Fandom: Doctor Who.
Synopsis: Five snapshots of Susan Foreman, later Susan Campbell, daughter of Gallifrey. Written ages ago, and re-posted in honor of the 50th. Thanks to khaosworks for fact-checking.
When she sleeps, her name isn't Susan.
When she sleeps, her name is something long and liquid, made of syllables that dance off the tongue like water flowing over stones, every one of them leading naturally to the next, seamlessly fitted to the length and breadth of her. It is a name for an alien girl, one born to walk through high-arched marble halls, to wonder at things the human mind can barely dream of, to grow tall and sleek and elegant within the cradle of a civilization that was old when the stars themselves were young. It is a name for an alien woman, one who could walk in hallowed company, and think great thoughts with the most brilliant minds of a thousand perfect ages.
She never remembers it when she wakes up. When she wakes, she's Susan again, just Susan, just the sum of the name given to her by a girl named Jill in a dying hospital. It was a gift, but it's also become a burden, in its way; without it, Grandfather would have come up with something to call her, some nickname or diminutive, and those few precious syllables might have carried the name she dreams of with her into the waking world. She might have remembered who she'd been, if she'd never grown into a Susan...but she did, and that name was lost, along with so very many other things, in all the folded fragments and fabrics of Time.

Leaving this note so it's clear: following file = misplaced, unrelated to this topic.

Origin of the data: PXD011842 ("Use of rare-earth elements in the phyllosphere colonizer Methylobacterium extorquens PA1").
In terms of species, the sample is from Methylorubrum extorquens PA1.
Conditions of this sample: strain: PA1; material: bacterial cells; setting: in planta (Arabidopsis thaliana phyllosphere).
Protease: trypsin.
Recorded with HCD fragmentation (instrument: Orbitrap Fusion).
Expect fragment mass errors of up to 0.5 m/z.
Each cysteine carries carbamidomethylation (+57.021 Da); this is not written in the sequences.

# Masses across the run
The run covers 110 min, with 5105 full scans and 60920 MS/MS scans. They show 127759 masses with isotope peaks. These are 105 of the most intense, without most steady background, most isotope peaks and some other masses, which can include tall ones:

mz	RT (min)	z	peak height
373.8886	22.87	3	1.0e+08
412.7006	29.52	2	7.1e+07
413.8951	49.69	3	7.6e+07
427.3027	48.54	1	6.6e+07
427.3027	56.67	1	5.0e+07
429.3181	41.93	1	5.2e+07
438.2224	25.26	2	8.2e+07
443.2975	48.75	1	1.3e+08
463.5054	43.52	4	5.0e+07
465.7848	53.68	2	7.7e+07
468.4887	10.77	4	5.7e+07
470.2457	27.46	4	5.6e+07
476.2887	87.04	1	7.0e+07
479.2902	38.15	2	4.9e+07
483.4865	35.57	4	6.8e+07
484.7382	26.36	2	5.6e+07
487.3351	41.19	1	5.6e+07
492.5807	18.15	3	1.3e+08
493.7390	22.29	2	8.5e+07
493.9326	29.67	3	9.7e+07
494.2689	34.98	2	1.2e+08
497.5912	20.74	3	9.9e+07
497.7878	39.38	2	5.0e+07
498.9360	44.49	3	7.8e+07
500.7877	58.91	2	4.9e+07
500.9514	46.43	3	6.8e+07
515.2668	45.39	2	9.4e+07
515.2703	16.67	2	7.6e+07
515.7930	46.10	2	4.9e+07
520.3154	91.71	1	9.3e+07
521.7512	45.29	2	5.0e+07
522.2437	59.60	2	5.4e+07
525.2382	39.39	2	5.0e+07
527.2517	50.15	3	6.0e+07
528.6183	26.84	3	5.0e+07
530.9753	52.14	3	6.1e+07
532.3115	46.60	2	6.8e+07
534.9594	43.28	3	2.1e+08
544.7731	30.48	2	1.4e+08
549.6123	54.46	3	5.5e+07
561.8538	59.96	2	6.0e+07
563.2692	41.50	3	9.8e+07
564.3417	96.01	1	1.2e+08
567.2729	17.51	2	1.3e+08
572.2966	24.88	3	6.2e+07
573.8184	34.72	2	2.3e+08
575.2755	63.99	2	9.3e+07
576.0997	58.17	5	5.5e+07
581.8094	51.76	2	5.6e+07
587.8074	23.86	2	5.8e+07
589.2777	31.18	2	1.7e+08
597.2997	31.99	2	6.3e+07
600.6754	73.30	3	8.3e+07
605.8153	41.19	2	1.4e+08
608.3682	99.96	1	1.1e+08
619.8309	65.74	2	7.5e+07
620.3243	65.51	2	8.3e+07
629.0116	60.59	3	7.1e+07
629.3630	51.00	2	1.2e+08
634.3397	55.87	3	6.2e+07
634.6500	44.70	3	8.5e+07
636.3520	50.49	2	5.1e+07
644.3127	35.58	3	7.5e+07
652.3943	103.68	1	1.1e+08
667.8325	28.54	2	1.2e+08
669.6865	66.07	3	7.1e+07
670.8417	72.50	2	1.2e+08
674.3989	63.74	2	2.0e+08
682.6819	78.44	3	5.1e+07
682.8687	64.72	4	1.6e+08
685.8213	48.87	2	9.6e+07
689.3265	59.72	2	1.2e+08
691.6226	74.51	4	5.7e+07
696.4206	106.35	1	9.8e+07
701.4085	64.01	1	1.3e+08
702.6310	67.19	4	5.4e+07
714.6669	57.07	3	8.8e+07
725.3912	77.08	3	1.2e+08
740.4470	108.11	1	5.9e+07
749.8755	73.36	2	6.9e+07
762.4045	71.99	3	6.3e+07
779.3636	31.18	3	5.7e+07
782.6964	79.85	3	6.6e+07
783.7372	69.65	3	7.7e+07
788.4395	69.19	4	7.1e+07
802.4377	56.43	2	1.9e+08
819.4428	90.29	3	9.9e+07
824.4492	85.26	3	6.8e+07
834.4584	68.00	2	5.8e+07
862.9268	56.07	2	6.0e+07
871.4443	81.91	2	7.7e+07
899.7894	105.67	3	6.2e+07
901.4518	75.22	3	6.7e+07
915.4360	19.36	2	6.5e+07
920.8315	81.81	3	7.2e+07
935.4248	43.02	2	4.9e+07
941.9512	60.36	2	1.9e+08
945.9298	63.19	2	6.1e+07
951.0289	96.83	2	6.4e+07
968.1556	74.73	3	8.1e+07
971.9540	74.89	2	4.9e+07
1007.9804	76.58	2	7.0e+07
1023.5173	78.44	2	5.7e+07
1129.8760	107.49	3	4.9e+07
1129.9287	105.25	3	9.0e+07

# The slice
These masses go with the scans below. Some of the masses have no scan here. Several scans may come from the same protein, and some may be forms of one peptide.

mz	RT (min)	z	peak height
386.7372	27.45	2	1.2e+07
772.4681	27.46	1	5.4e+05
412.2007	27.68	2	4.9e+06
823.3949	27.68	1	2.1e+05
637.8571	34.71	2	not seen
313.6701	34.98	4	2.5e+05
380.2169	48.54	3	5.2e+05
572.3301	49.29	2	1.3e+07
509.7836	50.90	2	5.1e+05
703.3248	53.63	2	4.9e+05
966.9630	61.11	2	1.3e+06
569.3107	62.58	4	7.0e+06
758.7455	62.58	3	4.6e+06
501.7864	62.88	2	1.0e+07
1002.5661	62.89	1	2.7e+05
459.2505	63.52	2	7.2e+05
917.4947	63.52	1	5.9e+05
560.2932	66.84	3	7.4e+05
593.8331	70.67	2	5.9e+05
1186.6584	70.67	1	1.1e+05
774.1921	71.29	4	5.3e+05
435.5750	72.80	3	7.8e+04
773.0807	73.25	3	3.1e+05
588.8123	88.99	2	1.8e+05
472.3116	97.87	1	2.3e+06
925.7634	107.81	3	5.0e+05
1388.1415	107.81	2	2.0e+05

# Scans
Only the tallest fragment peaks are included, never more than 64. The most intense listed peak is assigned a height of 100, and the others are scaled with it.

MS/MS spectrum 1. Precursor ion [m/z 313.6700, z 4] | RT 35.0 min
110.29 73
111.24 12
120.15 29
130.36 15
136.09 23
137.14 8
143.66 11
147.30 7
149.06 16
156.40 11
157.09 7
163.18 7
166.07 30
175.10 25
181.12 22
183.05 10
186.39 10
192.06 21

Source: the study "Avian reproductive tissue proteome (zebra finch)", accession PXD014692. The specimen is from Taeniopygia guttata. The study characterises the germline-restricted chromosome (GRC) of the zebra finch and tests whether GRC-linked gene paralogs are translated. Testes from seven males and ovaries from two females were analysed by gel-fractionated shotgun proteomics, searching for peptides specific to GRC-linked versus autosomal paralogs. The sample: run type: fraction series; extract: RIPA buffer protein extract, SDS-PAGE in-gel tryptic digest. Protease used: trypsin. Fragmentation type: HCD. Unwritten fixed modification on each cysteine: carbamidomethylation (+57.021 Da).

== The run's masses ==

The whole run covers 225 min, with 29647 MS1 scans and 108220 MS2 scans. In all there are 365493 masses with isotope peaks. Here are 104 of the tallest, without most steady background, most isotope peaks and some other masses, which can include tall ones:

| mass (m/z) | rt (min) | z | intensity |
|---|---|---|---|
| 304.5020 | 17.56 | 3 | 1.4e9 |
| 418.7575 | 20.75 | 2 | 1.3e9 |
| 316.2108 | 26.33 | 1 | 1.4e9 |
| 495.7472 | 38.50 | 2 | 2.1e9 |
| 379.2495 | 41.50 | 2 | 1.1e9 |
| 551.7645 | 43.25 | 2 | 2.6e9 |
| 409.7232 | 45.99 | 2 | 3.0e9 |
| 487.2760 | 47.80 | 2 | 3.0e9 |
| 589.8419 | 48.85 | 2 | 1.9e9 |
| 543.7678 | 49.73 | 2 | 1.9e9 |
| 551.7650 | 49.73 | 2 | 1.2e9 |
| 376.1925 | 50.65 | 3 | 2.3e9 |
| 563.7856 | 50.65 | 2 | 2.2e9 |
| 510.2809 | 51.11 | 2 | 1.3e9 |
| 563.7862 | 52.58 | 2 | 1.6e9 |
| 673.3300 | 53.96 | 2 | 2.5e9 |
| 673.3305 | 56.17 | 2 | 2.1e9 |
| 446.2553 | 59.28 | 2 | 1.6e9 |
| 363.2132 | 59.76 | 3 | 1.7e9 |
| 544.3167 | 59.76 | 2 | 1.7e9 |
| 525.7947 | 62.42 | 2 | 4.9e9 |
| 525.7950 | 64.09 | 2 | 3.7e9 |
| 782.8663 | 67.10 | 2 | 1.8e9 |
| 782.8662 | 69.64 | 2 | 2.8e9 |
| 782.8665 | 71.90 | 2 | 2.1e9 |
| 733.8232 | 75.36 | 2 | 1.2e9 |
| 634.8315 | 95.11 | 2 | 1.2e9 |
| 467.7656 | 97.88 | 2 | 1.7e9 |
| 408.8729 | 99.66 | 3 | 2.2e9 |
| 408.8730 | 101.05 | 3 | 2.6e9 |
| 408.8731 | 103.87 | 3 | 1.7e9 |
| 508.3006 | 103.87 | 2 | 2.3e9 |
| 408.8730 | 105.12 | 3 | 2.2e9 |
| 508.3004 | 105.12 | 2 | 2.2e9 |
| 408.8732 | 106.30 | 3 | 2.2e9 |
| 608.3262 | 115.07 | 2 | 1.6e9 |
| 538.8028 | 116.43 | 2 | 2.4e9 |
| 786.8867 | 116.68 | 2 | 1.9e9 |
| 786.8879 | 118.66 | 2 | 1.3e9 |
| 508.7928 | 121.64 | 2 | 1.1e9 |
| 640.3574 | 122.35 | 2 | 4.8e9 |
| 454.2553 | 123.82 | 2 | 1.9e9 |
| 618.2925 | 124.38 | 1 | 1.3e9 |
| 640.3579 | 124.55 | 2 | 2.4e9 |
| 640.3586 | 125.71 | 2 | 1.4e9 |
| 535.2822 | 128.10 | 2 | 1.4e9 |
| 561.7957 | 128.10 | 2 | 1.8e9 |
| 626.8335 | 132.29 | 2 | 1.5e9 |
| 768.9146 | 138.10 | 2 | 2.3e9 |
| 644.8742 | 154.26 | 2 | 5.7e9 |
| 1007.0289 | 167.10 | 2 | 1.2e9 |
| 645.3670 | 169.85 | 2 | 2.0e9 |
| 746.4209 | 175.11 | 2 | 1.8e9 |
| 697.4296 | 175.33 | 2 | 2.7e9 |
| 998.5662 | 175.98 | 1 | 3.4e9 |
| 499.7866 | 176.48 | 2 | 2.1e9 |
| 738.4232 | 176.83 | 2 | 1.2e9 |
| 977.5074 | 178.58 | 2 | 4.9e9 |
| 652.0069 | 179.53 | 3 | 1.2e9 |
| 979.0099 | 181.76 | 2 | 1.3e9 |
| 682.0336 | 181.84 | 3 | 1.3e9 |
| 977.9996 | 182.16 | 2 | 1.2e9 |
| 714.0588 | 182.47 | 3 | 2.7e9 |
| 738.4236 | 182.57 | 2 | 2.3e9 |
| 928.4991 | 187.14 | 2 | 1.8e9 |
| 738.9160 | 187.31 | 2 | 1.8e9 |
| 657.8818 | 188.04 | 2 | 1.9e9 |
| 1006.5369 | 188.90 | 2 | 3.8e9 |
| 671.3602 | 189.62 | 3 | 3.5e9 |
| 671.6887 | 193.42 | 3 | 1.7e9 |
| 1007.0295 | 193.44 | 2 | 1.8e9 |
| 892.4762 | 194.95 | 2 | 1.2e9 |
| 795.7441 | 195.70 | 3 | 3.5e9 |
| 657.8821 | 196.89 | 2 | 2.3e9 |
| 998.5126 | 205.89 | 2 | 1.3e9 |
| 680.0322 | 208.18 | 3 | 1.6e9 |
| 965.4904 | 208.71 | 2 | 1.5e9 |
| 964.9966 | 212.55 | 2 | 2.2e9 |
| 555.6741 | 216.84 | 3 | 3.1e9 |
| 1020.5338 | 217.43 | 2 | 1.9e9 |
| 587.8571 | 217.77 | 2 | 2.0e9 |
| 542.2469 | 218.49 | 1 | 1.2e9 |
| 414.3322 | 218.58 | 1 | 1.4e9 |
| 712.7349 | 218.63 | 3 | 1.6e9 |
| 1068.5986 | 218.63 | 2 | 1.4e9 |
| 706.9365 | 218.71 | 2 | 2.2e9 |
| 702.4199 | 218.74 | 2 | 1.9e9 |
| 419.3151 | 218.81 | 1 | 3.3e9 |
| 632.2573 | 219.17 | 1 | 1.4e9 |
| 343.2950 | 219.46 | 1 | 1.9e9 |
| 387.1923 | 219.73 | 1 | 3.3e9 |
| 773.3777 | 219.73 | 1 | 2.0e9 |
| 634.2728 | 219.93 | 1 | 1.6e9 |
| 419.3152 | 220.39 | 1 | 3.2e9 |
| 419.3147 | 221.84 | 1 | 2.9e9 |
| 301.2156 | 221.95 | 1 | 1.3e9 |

When she sleeps, she almost remembers where she came from, almost remembers Gallifrey, a word that means as much and as little to her as the phrase "the Old Country" has always meant to the children of immigrants. It means a home that's never belonged to her at all, a place her family left behind because they wanted something better. It means tradition, knowing yourself, understanding yourself as something more than a Susan, something longer-lasting than a girl with a first name that was given to her in honor of someone else's fallen mother, and a last name taken from a junkyard sign. "I.M. Foreman," indeed. At least it means she's something. When she sleeps, she's a Timelady, a daughter of the ancient and eternal traditions of Rassilon, and she's going to live long enough to see centuries die, and she's never going to be hurt, and she's never going to cry, and she and her grandfather will be together, forever.
When she sleeps, the world is perfect.
Susan always wakes up.